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Tips to Ease Your Child’s Anxiety

March 27, 2015

tips for kids with sensory issues

Contrary to popular belief, being a child isn’t all fun and games. Everyday moments that thrill some children – like making new friends, riding in an airplane or going to a new school – provoke anxiety in other children, and sometimes, children face extraordinary situations, like illnesses or injuries, which cause additional stress.

Fortunately, there is a lot you can do to help ease your child’s anxiety. Here are some tips:

  • Encourage your child to discuss his feelings. When he is able to label his emotions (i.e. happy, sad, mad), it can help to reduce stress. Don’t tell him that his fears are “silly” or “not real.” Empathize and reassure him, “I want to know how you are feeling, because I care about you.”
  • Develop a routine. A routine for everyday occurrences (like meals, bathing and bedtime) can help your child feel safe and secure. Knowing what to expect is comforting and can help him relax.
  • Be consistent. One of the best ways to create feelings of safety is to be consistent. If you tell your child you are going to do something, make sure you follow through – even with disciplinary issues. If you tell your child he is losing screen time for his actions, press the off button.
  • Fight the urge to protect him (all the time). When you try to talk your child down from his fears or allow him to avoid situations that make him fearful, it sends the message that he has a reason to be afraid. Instead, help him face his fears.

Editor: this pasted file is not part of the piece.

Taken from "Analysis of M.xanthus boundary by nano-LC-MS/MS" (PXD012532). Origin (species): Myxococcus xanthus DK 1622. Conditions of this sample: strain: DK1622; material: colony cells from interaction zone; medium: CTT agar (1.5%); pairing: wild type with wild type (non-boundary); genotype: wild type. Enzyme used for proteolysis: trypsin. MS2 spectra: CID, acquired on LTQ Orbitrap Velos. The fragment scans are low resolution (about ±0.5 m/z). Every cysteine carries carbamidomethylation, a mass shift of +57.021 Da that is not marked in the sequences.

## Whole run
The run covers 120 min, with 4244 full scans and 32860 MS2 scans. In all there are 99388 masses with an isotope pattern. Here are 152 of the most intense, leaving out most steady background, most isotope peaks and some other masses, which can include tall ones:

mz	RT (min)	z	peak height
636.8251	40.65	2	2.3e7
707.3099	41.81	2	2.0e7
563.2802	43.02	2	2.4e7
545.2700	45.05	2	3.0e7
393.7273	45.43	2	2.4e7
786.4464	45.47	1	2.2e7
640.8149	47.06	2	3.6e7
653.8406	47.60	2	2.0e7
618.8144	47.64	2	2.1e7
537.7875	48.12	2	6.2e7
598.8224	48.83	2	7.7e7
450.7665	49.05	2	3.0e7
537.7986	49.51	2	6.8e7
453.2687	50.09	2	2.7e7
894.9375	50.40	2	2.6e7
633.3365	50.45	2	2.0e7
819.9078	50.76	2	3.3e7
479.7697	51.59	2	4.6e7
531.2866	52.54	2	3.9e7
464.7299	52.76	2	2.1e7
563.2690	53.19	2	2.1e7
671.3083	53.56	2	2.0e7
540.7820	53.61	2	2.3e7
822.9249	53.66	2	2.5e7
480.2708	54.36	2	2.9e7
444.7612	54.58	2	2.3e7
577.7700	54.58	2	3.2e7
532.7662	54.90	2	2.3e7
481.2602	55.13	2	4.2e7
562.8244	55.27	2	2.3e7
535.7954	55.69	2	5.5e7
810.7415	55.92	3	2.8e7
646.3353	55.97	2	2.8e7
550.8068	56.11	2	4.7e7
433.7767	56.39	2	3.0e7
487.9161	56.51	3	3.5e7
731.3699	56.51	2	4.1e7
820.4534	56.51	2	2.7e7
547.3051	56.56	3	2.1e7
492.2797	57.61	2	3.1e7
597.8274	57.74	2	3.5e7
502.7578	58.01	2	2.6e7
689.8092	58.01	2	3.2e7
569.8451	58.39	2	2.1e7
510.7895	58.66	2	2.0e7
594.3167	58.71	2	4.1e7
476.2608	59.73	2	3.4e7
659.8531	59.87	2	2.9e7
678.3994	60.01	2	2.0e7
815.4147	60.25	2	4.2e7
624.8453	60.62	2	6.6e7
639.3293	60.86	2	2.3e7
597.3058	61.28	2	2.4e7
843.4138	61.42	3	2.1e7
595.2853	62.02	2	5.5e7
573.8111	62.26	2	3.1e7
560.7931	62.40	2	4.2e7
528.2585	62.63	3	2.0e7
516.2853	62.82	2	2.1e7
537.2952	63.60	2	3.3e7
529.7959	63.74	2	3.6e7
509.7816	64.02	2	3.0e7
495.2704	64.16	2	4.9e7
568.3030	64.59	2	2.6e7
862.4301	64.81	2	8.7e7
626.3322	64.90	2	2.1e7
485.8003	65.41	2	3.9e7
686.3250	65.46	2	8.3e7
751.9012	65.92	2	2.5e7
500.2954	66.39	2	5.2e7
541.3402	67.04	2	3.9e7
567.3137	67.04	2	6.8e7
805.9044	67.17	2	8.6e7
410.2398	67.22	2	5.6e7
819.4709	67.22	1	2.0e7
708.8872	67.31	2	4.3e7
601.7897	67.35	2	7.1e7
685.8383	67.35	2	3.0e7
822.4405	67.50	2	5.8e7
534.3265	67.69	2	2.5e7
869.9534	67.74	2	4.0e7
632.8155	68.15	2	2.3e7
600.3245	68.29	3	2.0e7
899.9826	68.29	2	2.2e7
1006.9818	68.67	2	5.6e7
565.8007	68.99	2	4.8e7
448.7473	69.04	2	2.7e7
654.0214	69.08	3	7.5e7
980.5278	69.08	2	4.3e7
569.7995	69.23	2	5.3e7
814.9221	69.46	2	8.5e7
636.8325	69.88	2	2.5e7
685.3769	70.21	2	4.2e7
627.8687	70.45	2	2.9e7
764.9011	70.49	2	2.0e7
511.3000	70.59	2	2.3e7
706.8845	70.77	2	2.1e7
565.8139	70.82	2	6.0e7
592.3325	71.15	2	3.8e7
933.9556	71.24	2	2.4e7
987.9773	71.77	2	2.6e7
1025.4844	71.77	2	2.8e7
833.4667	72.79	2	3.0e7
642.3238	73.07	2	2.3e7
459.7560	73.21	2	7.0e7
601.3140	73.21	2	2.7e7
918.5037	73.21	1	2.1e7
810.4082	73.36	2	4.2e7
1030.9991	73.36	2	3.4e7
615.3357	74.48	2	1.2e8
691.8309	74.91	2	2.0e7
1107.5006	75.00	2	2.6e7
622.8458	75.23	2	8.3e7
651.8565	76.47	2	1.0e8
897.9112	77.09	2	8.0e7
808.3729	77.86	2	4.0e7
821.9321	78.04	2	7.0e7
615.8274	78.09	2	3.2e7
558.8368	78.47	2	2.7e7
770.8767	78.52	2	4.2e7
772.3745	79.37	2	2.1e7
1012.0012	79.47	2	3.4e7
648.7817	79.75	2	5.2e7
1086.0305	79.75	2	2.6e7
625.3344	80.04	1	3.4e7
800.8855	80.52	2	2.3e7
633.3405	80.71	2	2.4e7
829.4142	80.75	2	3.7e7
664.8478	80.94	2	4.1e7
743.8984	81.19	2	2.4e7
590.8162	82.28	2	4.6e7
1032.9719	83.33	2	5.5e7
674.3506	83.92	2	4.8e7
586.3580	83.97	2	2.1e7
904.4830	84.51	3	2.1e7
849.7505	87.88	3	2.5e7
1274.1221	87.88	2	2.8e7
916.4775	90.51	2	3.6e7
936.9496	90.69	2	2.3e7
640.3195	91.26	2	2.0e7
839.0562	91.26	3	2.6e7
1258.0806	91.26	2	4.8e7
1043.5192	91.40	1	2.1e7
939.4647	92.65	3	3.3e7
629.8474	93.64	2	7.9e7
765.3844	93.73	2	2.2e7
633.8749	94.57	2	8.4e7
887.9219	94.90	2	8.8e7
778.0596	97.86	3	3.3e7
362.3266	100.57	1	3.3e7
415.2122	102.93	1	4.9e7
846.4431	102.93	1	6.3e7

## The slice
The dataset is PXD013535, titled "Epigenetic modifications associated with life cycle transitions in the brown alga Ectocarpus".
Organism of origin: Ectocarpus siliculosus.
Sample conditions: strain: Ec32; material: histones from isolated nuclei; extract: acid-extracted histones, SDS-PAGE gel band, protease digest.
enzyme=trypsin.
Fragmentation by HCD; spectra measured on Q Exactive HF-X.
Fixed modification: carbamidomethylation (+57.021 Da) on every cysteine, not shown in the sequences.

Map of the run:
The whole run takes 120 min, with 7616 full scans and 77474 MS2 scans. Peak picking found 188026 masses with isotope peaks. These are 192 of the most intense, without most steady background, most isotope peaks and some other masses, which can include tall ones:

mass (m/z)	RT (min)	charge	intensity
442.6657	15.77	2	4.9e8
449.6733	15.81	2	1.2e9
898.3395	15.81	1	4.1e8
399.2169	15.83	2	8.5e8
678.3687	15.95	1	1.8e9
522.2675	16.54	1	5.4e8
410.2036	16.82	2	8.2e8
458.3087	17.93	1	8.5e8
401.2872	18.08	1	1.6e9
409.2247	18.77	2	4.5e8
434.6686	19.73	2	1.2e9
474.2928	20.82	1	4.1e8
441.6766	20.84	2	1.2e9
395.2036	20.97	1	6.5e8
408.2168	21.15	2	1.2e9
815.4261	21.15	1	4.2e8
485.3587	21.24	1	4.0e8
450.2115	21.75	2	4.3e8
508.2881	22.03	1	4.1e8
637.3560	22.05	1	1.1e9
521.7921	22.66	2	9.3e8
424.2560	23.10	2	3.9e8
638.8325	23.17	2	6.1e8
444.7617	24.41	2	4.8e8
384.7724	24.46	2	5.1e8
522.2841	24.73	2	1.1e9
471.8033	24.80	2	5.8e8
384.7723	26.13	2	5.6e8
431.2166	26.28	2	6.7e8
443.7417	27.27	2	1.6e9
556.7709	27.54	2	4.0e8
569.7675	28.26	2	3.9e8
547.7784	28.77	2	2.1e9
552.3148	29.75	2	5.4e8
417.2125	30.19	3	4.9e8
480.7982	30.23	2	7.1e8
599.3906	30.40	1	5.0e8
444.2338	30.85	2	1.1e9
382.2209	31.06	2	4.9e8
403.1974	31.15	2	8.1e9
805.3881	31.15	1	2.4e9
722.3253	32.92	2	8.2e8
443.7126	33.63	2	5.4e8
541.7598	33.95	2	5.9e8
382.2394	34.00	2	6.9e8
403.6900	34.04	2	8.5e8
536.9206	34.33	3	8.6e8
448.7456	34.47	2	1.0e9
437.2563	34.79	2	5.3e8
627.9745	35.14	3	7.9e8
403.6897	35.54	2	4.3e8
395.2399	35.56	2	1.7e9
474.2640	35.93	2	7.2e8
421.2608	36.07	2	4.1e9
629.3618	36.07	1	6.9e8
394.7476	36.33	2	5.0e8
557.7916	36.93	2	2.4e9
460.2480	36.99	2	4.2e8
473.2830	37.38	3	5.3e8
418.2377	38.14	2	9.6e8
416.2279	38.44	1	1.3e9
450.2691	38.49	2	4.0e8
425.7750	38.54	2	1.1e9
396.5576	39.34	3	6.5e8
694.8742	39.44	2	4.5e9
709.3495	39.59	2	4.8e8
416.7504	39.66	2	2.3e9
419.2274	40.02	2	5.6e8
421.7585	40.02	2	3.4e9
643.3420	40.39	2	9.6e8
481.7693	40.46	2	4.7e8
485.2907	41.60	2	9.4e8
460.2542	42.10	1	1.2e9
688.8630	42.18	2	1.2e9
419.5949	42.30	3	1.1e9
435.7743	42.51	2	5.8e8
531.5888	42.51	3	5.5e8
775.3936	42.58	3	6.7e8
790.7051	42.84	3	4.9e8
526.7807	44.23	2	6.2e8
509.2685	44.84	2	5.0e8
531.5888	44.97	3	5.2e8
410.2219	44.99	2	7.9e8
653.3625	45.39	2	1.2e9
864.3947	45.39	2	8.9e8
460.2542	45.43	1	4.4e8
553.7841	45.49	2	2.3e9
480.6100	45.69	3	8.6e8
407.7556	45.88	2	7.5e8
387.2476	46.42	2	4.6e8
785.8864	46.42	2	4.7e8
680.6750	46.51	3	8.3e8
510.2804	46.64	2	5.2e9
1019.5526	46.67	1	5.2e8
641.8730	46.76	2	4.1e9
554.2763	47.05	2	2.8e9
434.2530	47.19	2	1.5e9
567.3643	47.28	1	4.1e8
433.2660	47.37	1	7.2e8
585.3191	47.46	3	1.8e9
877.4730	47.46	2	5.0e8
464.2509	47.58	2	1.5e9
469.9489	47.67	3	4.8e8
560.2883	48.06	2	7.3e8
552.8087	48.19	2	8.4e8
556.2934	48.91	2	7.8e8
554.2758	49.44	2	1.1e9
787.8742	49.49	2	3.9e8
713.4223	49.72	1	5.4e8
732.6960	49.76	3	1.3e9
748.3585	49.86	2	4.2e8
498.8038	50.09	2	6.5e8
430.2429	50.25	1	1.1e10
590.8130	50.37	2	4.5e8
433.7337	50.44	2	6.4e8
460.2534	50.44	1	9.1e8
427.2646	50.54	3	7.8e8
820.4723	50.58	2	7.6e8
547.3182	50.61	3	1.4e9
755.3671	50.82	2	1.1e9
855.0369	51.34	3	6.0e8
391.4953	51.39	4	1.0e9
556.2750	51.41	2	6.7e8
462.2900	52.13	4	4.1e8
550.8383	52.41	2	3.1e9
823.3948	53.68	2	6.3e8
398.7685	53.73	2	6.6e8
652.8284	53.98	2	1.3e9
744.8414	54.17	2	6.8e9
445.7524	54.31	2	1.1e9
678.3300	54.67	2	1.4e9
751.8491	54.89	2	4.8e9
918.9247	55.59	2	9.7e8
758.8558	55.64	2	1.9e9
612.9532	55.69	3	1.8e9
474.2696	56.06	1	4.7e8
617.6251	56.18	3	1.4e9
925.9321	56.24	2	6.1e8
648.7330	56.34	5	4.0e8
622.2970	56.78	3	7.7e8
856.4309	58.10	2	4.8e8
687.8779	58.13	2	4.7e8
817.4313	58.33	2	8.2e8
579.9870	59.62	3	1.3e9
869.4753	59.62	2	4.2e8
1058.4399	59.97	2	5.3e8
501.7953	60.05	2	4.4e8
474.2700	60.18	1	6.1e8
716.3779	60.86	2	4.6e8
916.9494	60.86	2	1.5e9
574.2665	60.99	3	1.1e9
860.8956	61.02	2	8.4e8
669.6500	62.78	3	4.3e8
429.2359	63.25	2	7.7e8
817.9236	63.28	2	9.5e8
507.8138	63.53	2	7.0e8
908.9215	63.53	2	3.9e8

• Reward him for bravery. When you catch your child trying to be brave, reward him. A reward doesn’t have to be an expensive bribe. Give him a high five or simply tell him that you are proud of him. 
  • Lead by example. When you use techniques to reduce stress in your own life, you are providing your child with a positive example. The best way to teach coping skills to children is to use positive coping skills yourself. Yoga, anyone?
  • Use stories to open a line of communication. Children do not have self-awareness, like adults, or the ability to express how they are feeling. When you engage your child in a story, you help him to understand more complex concepts by communicating on his level. Search for therapeutic books that have characters you think your child can connect with or encourage your child to write his own story. Use characters – like superheroes – to fight off “Mr. Anxiety.” Be creative!
  • Check in with yourself. Even though children don’t always tell us, they see how mom and dad deal with stressful situations. Children often mirror our own feelings/reactions back to us. If you struggle with anxiety, a counselor can help you to manage your symptoms. Good Shepherd Rehabilitation Hospital Pediatric Unit has a behavioral health counselor on staff to help parents deal with this issue.

To request an appointment with a Good Shepherd Pediatrics expert, please call 1-888-44-REHAB (73422).